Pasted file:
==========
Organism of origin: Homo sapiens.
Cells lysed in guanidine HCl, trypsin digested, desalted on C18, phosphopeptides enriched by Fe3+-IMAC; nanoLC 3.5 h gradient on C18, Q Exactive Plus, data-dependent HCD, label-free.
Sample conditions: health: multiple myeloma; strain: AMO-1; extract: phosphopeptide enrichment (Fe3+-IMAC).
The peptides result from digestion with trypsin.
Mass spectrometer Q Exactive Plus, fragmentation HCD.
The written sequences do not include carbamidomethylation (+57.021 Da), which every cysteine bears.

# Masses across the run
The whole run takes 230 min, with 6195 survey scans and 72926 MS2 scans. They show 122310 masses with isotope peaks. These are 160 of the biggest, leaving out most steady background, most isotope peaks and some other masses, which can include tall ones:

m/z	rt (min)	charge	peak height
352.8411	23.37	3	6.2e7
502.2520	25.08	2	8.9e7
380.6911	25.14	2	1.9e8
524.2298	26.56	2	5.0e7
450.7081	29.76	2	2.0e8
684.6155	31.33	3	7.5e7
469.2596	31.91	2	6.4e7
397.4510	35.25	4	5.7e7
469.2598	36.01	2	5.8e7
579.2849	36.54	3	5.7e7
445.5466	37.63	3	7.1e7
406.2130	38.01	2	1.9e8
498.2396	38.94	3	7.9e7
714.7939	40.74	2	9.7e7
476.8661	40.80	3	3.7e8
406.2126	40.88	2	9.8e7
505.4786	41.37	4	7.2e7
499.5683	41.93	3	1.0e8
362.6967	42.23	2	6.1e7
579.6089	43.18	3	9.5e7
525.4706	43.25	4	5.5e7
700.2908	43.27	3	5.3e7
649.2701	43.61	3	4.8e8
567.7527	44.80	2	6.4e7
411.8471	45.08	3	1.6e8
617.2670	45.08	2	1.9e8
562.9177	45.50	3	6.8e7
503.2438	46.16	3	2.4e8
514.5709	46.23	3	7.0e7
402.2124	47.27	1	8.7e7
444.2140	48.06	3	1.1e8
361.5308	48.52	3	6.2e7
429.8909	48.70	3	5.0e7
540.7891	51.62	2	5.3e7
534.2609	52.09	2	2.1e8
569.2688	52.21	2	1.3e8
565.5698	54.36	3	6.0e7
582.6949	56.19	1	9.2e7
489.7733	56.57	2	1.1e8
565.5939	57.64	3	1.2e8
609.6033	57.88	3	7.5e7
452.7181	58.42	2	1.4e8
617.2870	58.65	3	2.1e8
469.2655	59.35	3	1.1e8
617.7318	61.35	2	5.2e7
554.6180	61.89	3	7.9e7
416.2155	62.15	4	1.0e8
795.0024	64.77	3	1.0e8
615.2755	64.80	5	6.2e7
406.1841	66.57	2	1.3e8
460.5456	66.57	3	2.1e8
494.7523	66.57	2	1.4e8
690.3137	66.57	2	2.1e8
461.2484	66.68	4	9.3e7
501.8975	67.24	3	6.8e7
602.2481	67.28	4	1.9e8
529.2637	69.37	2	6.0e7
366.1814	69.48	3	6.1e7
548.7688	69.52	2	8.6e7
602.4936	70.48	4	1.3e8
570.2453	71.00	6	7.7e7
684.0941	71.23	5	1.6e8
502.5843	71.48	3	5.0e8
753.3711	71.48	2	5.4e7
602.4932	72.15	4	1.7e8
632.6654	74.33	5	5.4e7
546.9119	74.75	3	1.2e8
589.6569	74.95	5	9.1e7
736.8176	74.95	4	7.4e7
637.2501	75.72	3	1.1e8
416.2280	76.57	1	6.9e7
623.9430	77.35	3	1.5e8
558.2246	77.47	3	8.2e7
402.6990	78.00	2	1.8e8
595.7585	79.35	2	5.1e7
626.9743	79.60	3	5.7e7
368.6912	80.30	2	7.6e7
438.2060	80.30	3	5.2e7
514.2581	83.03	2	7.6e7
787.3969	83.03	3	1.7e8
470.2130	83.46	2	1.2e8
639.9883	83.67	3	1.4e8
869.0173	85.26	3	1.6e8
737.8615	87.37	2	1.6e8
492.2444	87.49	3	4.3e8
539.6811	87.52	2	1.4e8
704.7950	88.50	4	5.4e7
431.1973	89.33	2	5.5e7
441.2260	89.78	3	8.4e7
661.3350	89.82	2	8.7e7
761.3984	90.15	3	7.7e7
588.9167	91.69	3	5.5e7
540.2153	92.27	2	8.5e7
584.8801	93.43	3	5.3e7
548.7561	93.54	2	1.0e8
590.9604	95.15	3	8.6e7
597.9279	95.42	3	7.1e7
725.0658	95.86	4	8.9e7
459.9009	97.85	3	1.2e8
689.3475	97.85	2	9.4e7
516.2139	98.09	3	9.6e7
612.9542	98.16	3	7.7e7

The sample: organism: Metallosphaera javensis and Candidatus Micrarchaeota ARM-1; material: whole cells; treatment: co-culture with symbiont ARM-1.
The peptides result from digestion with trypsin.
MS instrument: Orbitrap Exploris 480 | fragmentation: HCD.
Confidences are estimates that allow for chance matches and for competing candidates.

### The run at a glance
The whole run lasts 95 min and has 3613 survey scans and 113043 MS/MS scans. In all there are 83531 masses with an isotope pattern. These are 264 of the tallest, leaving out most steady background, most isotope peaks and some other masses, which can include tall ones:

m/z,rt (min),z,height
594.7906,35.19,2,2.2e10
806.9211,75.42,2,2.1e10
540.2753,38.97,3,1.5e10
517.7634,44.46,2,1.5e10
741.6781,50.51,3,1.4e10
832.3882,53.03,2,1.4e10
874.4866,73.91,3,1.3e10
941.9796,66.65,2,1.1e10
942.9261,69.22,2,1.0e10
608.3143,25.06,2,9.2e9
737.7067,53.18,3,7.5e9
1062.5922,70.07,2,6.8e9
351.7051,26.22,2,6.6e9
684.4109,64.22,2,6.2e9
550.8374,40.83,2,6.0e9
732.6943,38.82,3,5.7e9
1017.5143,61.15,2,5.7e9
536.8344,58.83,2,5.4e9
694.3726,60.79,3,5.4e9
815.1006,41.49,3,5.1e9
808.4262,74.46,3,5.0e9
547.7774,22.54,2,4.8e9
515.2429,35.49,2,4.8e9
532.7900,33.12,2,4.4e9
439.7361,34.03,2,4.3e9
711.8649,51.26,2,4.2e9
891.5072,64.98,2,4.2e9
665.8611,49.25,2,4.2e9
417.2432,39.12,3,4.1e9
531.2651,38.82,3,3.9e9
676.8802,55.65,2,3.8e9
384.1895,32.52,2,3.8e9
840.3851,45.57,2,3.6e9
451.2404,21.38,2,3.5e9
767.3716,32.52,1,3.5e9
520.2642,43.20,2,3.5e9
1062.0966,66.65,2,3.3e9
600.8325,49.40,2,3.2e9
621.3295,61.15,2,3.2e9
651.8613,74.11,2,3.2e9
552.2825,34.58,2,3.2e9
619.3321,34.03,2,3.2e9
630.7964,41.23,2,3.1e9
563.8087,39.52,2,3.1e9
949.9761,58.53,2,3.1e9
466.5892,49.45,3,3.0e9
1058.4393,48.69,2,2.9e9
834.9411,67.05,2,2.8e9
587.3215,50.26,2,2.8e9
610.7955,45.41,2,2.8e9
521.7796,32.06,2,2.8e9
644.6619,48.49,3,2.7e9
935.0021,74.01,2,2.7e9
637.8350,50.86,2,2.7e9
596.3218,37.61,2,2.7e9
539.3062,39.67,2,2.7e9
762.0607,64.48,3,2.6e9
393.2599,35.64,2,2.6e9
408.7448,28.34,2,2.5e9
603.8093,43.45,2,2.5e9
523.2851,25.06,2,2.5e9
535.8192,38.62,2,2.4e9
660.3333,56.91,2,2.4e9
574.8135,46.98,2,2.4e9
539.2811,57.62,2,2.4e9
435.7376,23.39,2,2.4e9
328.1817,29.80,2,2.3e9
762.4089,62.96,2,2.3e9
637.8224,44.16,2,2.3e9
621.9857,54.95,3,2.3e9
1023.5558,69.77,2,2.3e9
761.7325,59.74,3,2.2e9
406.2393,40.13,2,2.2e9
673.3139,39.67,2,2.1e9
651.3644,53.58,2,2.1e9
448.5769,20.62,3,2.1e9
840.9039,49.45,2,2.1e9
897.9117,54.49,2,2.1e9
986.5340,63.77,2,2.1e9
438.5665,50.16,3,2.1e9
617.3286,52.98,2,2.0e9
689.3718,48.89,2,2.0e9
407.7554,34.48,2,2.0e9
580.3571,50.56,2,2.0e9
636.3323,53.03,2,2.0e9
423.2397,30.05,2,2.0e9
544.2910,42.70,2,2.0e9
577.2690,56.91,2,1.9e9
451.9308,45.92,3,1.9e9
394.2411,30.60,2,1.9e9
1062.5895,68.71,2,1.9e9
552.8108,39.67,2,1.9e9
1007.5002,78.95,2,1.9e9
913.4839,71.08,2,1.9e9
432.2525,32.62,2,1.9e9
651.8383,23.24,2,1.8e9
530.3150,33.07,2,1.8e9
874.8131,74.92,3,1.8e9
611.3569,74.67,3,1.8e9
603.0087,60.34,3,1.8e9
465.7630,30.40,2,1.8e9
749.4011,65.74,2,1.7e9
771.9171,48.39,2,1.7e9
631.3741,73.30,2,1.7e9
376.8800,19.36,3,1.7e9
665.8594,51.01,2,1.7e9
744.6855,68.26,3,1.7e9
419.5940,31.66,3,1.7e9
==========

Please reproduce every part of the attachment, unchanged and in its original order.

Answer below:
Organism of origin: Homo sapiens.
Cells lysed in guanidine HCl, trypsin digested, desalted on C18, phosphopeptides enriched by Fe3+-IMAC; nanoLC 3.5 h gradient on C18, Q Exactive Plus, data-dependent HCD, label-free.
Sample conditions: health: multiple myeloma; strain: AMO-1; extract: phosphopeptide enrichment (Fe3+-IMAC).
The peptides result from digestion with trypsin.
Mass spectrometer Q Exactive Plus, fragmentation HCD.
The written sequences do not include carbamidomethylation (+57.021 Da), which every cysteine bears.

# Masses across the run
The whole run takes 230 min, with 6195 survey scans and 72926 MS2 scans. They show 122310 masses with isotope peaks. These are 160 of the biggest, leaving out most steady background, most isotope peaks and some other masses, which can include tall ones:

m/z	rt (min)	charge	peak height
352.8411	23.37	3	6.2e7
502.2520	25.08	2	8.9e7
380.6911	25.14	2	1.9e8
524.2298	26.56	2	5.0e7
450.7081	29.76	2	2.0e8
684.6155	31.33	3	7.5e7
469.2596	31.91	2	6.4e7
397.4510	35.25	4	5.7e7
469.2598	36.01	2	5.8e7
579.2849	36.54	3	5.7e7
445.5466	37.63	3	7.1e7
406.2130	38.01	2	1.9e8
498.2396	38.94	3	7.9e7
714.7939	40.74	2	9.7e7
476.8661	40.80	3	3.7e8
406.2126	40.88	2	9.8e7
505.4786	41.37	4	7.2e7
499.5683	41.93	3	1.0e8
362.6967	42.23	2	6.1e7
579.6089	43.18	3	9.5e7
525.4706	43.25	4	5.5e7
700.2908	43.27	3	5.3e7
649.2701	43.61	3	4.8e8
567.7527	44.80	2	6.4e7
411.8471	45.08	3	1.6e8
617.2670	45.08	2	1.9e8
562.9177	45.50	3	6.8e7
503.2438	46.16	3	2.4e8
514.5709	46.23	3	7.0e7
402.2124	47.27	1	8.7e7
444.2140	48.06	3	1.1e8
361.5308	48.52	3	6.2e7
429.8909	48.70	3	5.0e7
540.7891	51.62	2	5.3e7
534.2609	52.09	2	2.1e8
569.2688	52.21	2	1.3e8
565.5698	54.36	3	6.0e7
582.6949	56.19	1	9.2e7
489.7733	56.57	2	1.1e8
565.5939	57.64	3	1.2e8
609.6033	57.88	3	7.5e7
452.7181	58.42	2	1.4e8
617.2870	58.65	3	2.1e8
469.2655	59.35	3	1.1e8
617.7318	61.35	2	5.2e7
554.6180	61.89	3	7.9e7
416.2155	62.15	4	1.0e8
795.0024	64.77	3	1.0e8
615.2755	64.80	5	6.2e7
406.1841	66.57	2	1.3e8
460.5456	66.57	3	2.1e8
494.7523	66.57	2	1.4e8
690.3137	66.57	2	2.1e8
461.2484	66.68	4	9.3e7
501.8975	67.24	3	6.8e7
602.2481	67.28	4	1.9e8
529.2637	69.37	2	6.0e7
366.1814	69.48	3	6.1e7
548.7688	69.52	2	8.6e7
602.4936	70.48	4	1.3e8
570.2453	71.00	6	7.7e7
684.0941	71.23	5	1.6e8
502.5843	71.48	3	5.0e8
753.3711	71.48	2	5.4e7
602.4932	72.15	4	1.7e8
632.6654	74.33	5	5.4e7
546.9119	74.75	3	1.2e8
589.6569	74.95	5	9.1e7
736.8176	74.95	4	7.4e7
637.2501	75.72	3	1.1e8
416.2280	76.57	1	6.9e7
623.9430	77.35	3	1.5e8
558.2246	77.47	3	8.2e7
402.6990	78.00	2	1.8e8
595.7585	79.35	2	5.1e7
626.9743	79.60	3	5.7e7
368.6912	80.30	2	7.6e7
438.2060	80.30	3	5.2e7
514.2581	83.03	2	7.6e7
787.3969	83.03	3	1.7e8
470.2130	83.46	2	1.2e8
639.9883	83.67	3	1.4e8
869.0173	85.26	3	1.6e8
737.8615	87.37	2	1.6e8
492.2444	87.49	3	4.3e8
539.6811	87.52	2	1.4e8
704.7950	88.50	4	5.4e7
431.1973	89.33	2	5.5e7
441.2260	89.78	3	8.4e7
661.3350	89.82	2	8.7e7
761.3984	90.15	3	7.7e7
588.9167	91.69	3	5.5e7
540.2153	92.27	2	8.5e7
584.8801	93.43	3	5.3e7
548.7561	93.54	2	1.0e8
590.9604	95.15	3	8.6e7
597.9279	95.42	3	7.1e7
725.0658	95.86	4	8.9e7
459.9009	97.85	3	1.2e8
689.3475	97.85	2	9.4e7
516.2139	98.09	3	9.6e7
612.9542	98.16	3	7.7e7

The sample: organism: Metallosphaera javensis and Candidatus Micrarchaeota ARM-1; material: whole cells; treatment: co-culture with symbiont ARM-1.
The peptides result from digestion with trypsin.
MS instrument: Orbitrap Exploris 480 | fragmentation: HCD.
Confidences are estimates that allow for chance matches and for competing candidates.

### The run at a glance
The whole run lasts 95 min and has 3613 survey scans and 113043 MS/MS scans. In all there are 83531 masses with an isotope pattern. These are 264 of the tallest, leaving out most steady background, most isotope peaks and some other masses, which can include tall ones:

m/z,rt (min),z,height
594.7906,35.19,2,2.2e10
806.9211,75.42,2,2.1e10
540.2753,38.97,3,1.5e10
517.7634,44.46,2,1.5e10
741.6781,50.51,3,1.4e10
832.3882,53.03,2,1.4e10
874.4866,73.91,3,1.3e10
941.9796,66.65,2,1.1e10
942.9261,69.22,2,1.0e10
608.3143,25.06,2,9.2e9
737.7067,53.18,3,7.5e9
1062.5922,70.07,2,6.8e9
351.7051,26.22,2,6.6e9
684.4109,64.22,2,6.2e9
550.8374,40.83,2,6.0e9
732.6943,38.82,3,5.7e9
1017.5143,61.15,2,5.7e9
536.8344,58.83,2,5.4e9
694.3726,60.79,3,5.4e9
815.1006,41.49,3,5.1e9
808.4262,74.46,3,5.0e9
547.7774,22.54,2,4.8e9
515.2429,35.49,2,4.8e9
532.7900,33.12,2,4.4e9
439.7361,34.03,2,4.3e9
711.8649,51.26,2,4.2e9
891.5072,64.98,2,4.2e9
665.8611,49.25,2,4.2e9
417.2432,39.12,3,4.1e9
531.2651,38.82,3,3.9e9
676.8802,55.65,2,3.8e9
384.1895,32.52,2,3.8e9
840.3851,45.57,2,3.6e9
451.2404,21.38,2,3.5e9
767.3716,32.52,1,3.5e9
520.2642,43.20,2,3.5e9
1062.0966,66.65,2,3.3e9
600.8325,49.40,2,3.2e9
621.3295,61.15,2,3.2e9
651.8613,74.11,2,3.2e9
552.2825,34.58,2,3.2e9
619.3321,34.03,2,3.2e9
630.7964,41.23,2,3.1e9
563.8087,39.52,2,3.1e9
949.9761,58.53,2,3.1e9
466.5892,49.45,3,3.0e9
1058.4393,48.69,2,2.9e9
834.9411,67.05,2,2.8e9
587.3215,50.26,2,2.8e9
610.7955,45.41,2,2.8e9
521.7796,32.06,2,2.8e9
644.6619,48.49,3,2.7e9
935.0021,74.01,2,2.7e9
637.8350,50.86,2,2.7e9
596.3218,37.61,2,2.7e9
539.3062,39.67,2,2.7e9
762.0607,64.48,3,2.6e9
393.2599,35.64,2,2.6e9
408.7448,28.34,2,2.5e9
603.8093,43.45,2,2.5e9
523.2851,25.06,2,2.5e9
535.8192,38.62,2,2.4e9
660.3333,56.91,2,2.4e9
574.8135,46.98,2,2.4e9
539.2811,57.62,2,2.4e9
435.7376,23.39,2,2.4e9
328.1817,29.80,2,2.3e9
762.4089,62.96,2,2.3e9
637.8224,44.16,2,2.3e9
621.9857,54.95,3,2.3e9
1023.5558,69.77,2,2.3e9
761.7325,59.74,3,2.2e9
406.2393,40.13,2,2.2e9
673.3139,39.67,2,2.1e9
651.3644,53.58,2,2.1e9
448.5769,20.62,3,2.1e9
840.9039,49.45,2,2.1e9
897.9117,54.49,2,2.1e9
986.5340,63.77,2,2.1e9
438.5665,50.16,3,2.1e9
617.3286,52.98,2,2.0e9
689.3718,48.89,2,2.0e9
407.7554,34.48,2,2.0e9
580.3571,50.56,2,2.0e9
636.3323,53.03,2,2.0e9
423.2397,30.05,2,2.0e9
544.2910,42.70,2,2.0e9
577.2690,56.91,2,1.9e9
451.9308,45.92,3,1.9e9
394.2411,30.60,2,1.9e9
1062.5895,68.71,2,1.9e9
552.8108,39.67,2,1.9e9
1007.5002,78.95,2,1.9e9
913.4839,71.08,2,1.9e9
432.2525,32.62,2,1.9e9
651.8383,23.24,2,1.8e9
530.3150,33.07,2,1.8e9
874.8131,74.92,3,1.8e9
611.3569,74.67,3,1.8e9
603.0087,60.34,3,1.8e9
465.7630,30.40,2,1.8e9
749.4011,65.74,2,1.7e9
771.9171,48.39,2,1.7e9
631.3741,73.30,2,1.7e9
376.8800,19.36,3,1.7e9
665.8594,51.01,2,1.7e9
744.6855,68.26,3,1.7e9
419.5940,31.66,3,1.7e9